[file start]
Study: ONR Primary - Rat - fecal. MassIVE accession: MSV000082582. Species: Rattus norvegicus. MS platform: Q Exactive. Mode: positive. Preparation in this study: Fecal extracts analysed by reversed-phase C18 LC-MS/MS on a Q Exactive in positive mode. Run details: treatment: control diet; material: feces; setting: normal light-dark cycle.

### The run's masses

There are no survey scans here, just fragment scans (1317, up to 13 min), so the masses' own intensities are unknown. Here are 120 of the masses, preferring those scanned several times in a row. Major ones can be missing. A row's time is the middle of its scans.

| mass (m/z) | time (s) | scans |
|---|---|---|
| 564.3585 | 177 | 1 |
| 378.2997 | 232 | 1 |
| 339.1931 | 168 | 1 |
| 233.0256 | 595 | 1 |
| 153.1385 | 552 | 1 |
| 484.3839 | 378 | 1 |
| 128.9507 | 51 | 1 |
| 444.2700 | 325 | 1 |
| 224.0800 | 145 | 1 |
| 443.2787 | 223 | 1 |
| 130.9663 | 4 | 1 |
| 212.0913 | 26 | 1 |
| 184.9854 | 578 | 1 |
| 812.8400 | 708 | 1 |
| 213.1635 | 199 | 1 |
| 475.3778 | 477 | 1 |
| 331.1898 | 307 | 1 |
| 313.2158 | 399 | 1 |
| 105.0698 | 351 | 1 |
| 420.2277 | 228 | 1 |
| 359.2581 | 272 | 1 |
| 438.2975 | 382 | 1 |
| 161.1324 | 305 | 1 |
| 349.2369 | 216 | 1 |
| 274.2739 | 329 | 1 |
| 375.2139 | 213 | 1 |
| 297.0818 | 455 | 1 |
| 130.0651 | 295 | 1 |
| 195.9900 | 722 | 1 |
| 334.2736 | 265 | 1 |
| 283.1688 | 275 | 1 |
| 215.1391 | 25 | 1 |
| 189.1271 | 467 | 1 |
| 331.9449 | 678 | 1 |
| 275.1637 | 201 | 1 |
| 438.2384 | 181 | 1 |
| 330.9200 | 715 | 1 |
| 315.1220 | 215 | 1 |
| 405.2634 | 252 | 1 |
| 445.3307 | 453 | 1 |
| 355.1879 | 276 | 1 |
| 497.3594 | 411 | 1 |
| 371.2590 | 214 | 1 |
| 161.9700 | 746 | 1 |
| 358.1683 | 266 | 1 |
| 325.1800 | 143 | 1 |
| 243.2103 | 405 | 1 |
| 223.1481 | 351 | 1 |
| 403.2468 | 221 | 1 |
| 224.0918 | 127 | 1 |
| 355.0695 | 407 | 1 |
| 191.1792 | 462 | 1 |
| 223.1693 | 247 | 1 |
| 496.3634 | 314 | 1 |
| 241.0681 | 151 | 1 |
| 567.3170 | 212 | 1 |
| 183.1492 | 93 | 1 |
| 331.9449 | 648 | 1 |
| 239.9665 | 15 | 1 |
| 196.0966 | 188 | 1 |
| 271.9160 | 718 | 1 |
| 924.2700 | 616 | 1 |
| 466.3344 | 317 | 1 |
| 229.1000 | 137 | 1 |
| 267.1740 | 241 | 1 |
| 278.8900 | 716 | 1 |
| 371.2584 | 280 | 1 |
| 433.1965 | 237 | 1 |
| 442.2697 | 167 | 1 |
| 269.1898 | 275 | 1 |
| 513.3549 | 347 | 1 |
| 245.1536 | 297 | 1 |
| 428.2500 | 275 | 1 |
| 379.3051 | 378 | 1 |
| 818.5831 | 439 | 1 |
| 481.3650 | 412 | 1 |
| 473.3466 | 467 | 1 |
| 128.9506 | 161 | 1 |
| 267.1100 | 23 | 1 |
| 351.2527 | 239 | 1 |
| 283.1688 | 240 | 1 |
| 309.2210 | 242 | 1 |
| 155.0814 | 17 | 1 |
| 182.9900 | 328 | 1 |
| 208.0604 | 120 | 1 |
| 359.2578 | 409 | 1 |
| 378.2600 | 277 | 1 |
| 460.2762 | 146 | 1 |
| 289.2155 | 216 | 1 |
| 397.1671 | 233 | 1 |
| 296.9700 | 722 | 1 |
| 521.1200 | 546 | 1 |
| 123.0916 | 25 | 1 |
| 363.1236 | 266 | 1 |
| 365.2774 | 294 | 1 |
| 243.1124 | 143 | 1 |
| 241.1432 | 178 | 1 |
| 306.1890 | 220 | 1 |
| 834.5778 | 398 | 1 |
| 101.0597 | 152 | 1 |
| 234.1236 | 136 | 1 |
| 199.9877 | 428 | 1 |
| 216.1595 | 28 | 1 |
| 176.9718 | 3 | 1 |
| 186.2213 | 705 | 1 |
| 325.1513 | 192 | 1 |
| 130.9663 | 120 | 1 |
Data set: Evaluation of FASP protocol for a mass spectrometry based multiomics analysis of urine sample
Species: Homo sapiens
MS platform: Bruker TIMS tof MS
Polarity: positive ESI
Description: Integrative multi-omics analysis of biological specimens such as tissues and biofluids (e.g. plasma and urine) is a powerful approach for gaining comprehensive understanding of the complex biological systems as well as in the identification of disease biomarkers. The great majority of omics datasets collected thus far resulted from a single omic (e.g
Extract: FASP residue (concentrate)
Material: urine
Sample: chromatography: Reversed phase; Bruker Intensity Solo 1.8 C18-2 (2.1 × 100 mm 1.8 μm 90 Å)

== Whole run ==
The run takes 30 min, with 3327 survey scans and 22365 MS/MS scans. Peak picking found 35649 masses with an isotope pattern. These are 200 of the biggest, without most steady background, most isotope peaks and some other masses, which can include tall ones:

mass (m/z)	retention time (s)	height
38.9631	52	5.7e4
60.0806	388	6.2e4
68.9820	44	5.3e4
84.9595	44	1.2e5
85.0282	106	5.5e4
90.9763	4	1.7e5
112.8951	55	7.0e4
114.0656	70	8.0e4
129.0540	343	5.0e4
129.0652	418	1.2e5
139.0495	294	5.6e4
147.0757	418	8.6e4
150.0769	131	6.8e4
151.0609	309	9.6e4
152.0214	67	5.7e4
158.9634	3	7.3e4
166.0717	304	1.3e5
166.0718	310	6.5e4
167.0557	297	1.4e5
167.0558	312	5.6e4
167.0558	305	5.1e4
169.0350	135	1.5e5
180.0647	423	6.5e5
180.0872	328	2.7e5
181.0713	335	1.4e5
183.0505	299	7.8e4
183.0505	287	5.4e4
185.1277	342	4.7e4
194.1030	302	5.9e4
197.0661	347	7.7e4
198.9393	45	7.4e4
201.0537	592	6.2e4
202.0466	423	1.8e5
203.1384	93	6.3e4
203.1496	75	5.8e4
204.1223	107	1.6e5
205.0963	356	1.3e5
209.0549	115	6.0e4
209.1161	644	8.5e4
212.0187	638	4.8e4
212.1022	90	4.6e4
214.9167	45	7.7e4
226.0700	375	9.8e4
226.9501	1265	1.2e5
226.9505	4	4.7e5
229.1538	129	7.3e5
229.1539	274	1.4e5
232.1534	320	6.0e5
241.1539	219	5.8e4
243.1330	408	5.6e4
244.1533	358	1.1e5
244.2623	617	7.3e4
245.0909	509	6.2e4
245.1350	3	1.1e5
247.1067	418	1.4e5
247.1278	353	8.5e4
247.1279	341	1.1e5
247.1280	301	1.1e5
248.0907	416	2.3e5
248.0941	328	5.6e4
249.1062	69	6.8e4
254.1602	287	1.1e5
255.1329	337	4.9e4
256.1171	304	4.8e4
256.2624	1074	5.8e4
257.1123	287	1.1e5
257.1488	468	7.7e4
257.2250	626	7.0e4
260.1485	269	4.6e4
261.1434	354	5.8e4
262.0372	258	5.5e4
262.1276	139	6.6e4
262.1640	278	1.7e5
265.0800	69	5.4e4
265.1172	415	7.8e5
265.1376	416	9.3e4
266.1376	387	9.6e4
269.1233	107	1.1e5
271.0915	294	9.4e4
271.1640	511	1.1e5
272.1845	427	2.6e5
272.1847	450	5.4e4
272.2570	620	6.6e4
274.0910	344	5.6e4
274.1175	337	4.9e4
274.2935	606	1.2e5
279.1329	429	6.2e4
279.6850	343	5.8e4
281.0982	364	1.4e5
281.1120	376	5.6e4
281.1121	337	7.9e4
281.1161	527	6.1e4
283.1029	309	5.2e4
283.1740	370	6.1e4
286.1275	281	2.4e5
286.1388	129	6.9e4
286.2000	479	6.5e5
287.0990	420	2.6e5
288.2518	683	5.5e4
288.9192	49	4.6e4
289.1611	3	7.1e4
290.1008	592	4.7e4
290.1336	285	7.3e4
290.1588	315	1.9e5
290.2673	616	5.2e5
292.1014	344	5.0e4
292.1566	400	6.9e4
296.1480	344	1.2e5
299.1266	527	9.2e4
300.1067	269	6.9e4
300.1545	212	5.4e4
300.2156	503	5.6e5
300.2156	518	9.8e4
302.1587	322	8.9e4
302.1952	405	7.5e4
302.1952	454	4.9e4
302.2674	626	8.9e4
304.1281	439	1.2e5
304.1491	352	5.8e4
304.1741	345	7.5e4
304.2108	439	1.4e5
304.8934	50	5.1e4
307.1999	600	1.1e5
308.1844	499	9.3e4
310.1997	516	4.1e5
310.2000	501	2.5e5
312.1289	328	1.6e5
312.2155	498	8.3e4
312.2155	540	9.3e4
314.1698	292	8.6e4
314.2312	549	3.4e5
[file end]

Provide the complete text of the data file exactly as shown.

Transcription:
Study: ONR Primary - Rat - fecal. MassIVE accession: MSV000082582. Species: Rattus norvegicus. MS platform: Q Exactive. Mode: positive. Preparation in this study: Fecal extracts analysed by reversed-phase C18 LC-MS/MS on a Q Exactive in positive mode. Run details: treatment: control diet; material: feces; setting: normal light-dark cycle.

### The run's masses

There are no survey scans here, just fragment scans (1317, up to 13 min), so the masses' own intensities are unknown. Here are 120 of the masses, preferring those scanned several times in a row. Major ones can be missing. A row's time is the middle of its scans.

| mass (m/z) | time (s) | scans |
|---|---|---|
| 564.3585 | 177 | 1 |
| 378.2997 | 232 | 1 |
| 339.1931 | 168 | 1 |
| 233.0256 | 595 | 1 |
| 153.1385 | 552 | 1 |
| 484.3839 | 378 | 1 |
| 128.9507 | 51 | 1 |
| 444.2700 | 325 | 1 |
| 224.0800 | 145 | 1 |
| 443.2787 | 223 | 1 |
| 130.9663 | 4 | 1 |
| 212.0913 | 26 | 1 |
| 184.9854 | 578 | 1 |
| 812.8400 | 708 | 1 |
| 213.1635 | 199 | 1 |
| 475.3778 | 477 | 1 |
| 331.1898 | 307 | 1 |
| 313.2158 | 399 | 1 |
| 105.0698 | 351 | 1 |
| 420.2277 | 228 | 1 |
| 359.2581 | 272 | 1 |
| 438.2975 | 382 | 1 |
| 161.1324 | 305 | 1 |
| 349.2369 | 216 | 1 |
| 274.2739 | 329 | 1 |
| 375.2139 | 213 | 1 |
| 297.0818 | 455 | 1 |
| 130.0651 | 295 | 1 |
| 195.9900 | 722 | 1 |
| 334.2736 | 265 | 1 |
| 283.1688 | 275 | 1 |
| 215.1391 | 25 | 1 |
| 189.1271 | 467 | 1 |
| 331.9449 | 678 | 1 |
| 275.1637 | 201 | 1 |
| 438.2384 | 181 | 1 |
| 330.9200 | 715 | 1 |
| 315.1220 | 215 | 1 |
| 405.2634 | 252 | 1 |
| 445.3307 | 453 | 1 |
| 355.1879 | 276 | 1 |
| 497.3594 | 411 | 1 |
| 371.2590 | 214 | 1 |
| 161.9700 | 746 | 1 |
| 358.1683 | 266 | 1 |
| 325.1800 | 143 | 1 |
| 243.2103 | 405 | 1 |
| 223.1481 | 351 | 1 |
| 403.2468 | 221 | 1 |
| 224.0918 | 127 | 1 |
| 355.0695 | 407 | 1 |
| 191.1792 | 462 | 1 |
| 223.1693 | 247 | 1 |
| 496.3634 | 314 | 1 |
| 241.0681 | 151 | 1 |
| 567.3170 | 212 | 1 |
| 183.1492 | 93 | 1 |
| 331.9449 | 648 | 1 |
| 239.9665 | 15 | 1 |
| 196.0966 | 188 | 1 |
| 271.9160 | 718 | 1 |
| 924.2700 | 616 | 1 |
| 466.3344 | 317 | 1 |
| 229.1000 | 137 | 1 |
| 267.1740 | 241 | 1 |
| 278.8900 | 716 | 1 |
| 371.2584 | 280 | 1 |
| 433.1965 | 237 | 1 |
| 442.2697 | 167 | 1 |
| 269.1898 | 275 | 1 |
| 513.3549 | 347 | 1 |
| 245.1536 | 297 | 1 |
| 428.2500 | 275 | 1 |
| 379.3051 | 378 | 1 |
| 818.5831 | 439 | 1 |
| 481.3650 | 412 | 1 |
| 473.3466 | 467 | 1 |
| 128.9506 | 161 | 1 |
| 267.1100 | 23 | 1 |
| 351.2527 | 239 | 1 |
| 283.1688 | 240 | 1 |
| 309.2210 | 242 | 1 |
| 155.0814 | 17 | 1 |
| 182.9900 | 328 | 1 |
| 208.0604 | 120 | 1 |
| 359.2578 | 409 | 1 |
| 378.2600 | 277 | 1 |
| 460.2762 | 146 | 1 |
| 289.2155 | 216 | 1 |
| 397.1671 | 233 | 1 |
| 296.9700 | 722 | 1 |
| 521.1200 | 546 | 1 |
| 123.0916 | 25 | 1 |
| 363.1236 | 266 | 1 |
| 365.2774 | 294 | 1 |
| 243.1124 | 143 | 1 |
| 241.1432 | 178 | 1 |
| 306.1890 | 220 | 1 |
| 834.5778 | 398 | 1 |
| 101.0597 | 152 | 1 |
| 234.1236 | 136 | 1 |
| 199.9877 | 428 | 1 |
| 216.1595 | 28 | 1 |
| 176.9718 | 3 | 1 |
| 186.2213 | 705 | 1 |
| 325.1513 | 192 | 1 |
| 130.9663 | 120 | 1 |
Data set: Evaluation of FASP protocol for a mass spectrometry based multiomics analysis of urine sample
Species: Homo sapiens
MS platform: Bruker TIMS tof MS
Polarity: positive ESI
Description: Integrative multi-omics analysis of biological specimens such as tissues and biofluids (e.g. plasma and urine) is a powerful approach for gaining comprehensive understanding of the complex biological systems as well as in the identification of disease biomarkers. The great majority of omics datasets collected thus far resulted from a single omic (e.g
Extract: FASP residue (concentrate)
Material: urine
Sample: chromatography: Reversed phase; Bruker Intensity Solo 1.8 C18-2 (2.1 × 100 mm 1.8 μm 90 Å)

== Whole run ==
The run takes 30 min, with 3327 survey scans and 22365 MS/MS scans. Peak picking found 35649 masses with an isotope pattern. These are 200 of the biggest, without most steady background, most isotope peaks and some other masses, which can include tall ones:

mass (m/z)	retention time (s)	height
38.9631	52	5.7e4
60.0806	388	6.2e4
68.9820	44	5.3e4
84.9595	44	1.2e5
85.0282	106	5.5e4
90.9763	4	1.7e5
112.8951	55	7.0e4
114.0656	70	8.0e4
129.0540	343	5.0e4
129.0652	418	1.2e5
139.0495	294	5.6e4
147.0757	418	8.6e4
150.0769	131	6.8e4
151.0609	309	9.6e4
152.0214	67	5.7e4
158.9634	3	7.3e4
166.0717	304	1.3e5
166.0718	310	6.5e4
167.0557	297	1.4e5
167.0558	312	5.6e4
167.0558	305	5.1e4
169.0350	135	1.5e5
180.0647	423	6.5e5
180.0872	328	2.7e5
181.0713	335	1.4e5
183.0505	299	7.8e4
183.0505	287	5.4e4
185.1277	342	4.7e4
194.1030	302	5.9e4
197.0661	347	7.7e4
198.9393	45	7.4e4
201.0537	592	6.2e4
202.0466	423	1.8e5
203.1384	93	6.3e4
203.1496	75	5.8e4
204.1223	107	1.6e5
205.0963	356	1.3e5
209.0549	115	6.0e4
209.1161	644	8.5e4
212.0187	638	4.8e4
212.1022	90	4.6e4
214.9167	45	7.7e4
226.0700	375	9.8e4
226.9501	1265	1.2e5
226.9505	4	4.7e5
229.1538	129	7.3e5
229.1539	274	1.4e5
232.1534	320	6.0e5
241.1539	219	5.8e4
243.1330	408	5.6e4
244.1533	358	1.1e5
244.2623	617	7.3e4
245.0909	509	6.2e4
245.1350	3	1.1e5
247.1067	418	1.4e5
247.1278	353	8.5e4
247.1279	341	1.1e5
247.1280	301	1.1e5
248.0907	416	2.3e5
248.0941	328	5.6e4
249.1062	69	6.8e4
254.1602	287	1.1e5
255.1329	337	4.9e4
256.1171	304	4.8e4
256.2624	1074	5.8e4
257.1123	287	1.1e5
257.1488	468	7.7e4
257.2250	626	7.0e4
260.1485	269	4.6e4
261.1434	354	5.8e4
262.0372	258	5.5e4
262.1276	139	6.6e4
262.1640	278	1.7e5
265.0800	69	5.4e4
265.1172	415	7.8e5
265.1376	416	9.3e4
266.1376	387	9.6e4
269.1233	107	1.1e5
271.0915	294	9.4e4
271.1640	511	1.1e5
272.1845	427	2.6e5
272.1847	450	5.4e4
272.2570	620	6.6e4
274.0910	344	5.6e4
274.1175	337	4.9e4
274.2935	606	1.2e5
279.1329	429	6.2e4
279.6850	343	5.8e4
281.0982	364	1.4e5
281.1120	376	5.6e4
281.1121	337	7.9e4
281.1161	527	6.1e4
283.1029	309	5.2e4
283.1740	370	6.1e4
286.1275	281	2.4e5
286.1388	129	6.9e4
286.2000	479	6.5e5
287.0990	420	2.6e5
288.2518	683	5.5e4
288.9192	49	4.6e4
289.1611	3	7.1e4
290.1008	592	4.7e4
290.1336	285	7.3e4
290.1588	315	1.9e5
290.2673	616	5.2e5
292.1014	344	5.0e4
292.1566	400	6.9e4
296.1480	344	1.2e5
299.1266	527	9.2e4
300.1067	269	6.9e4
300.1545	212	5.4e4
300.2156	503	5.6e5
300.2156	518	9.8e4
302.1587	322	8.9e4
302.1952	405	7.5e4
302.1952	454	4.9e4
302.2674	626	8.9e4
304.1281	439	1.2e5
304.1491	352	5.8e4
304.1741	345	7.5e4
304.2108	439	1.4e5
304.8934	50	5.1e4
307.1999	600	1.1e5
308.1844	499	9.3e4
310.1997	516	4.1e5
310.2000	501	2.5e5
312.1289	328	1.6e5
312.2155	498	8.3e4
312.2155	540	9.3e4
314.1698	292	8.6e4
314.2312	549	3.4e5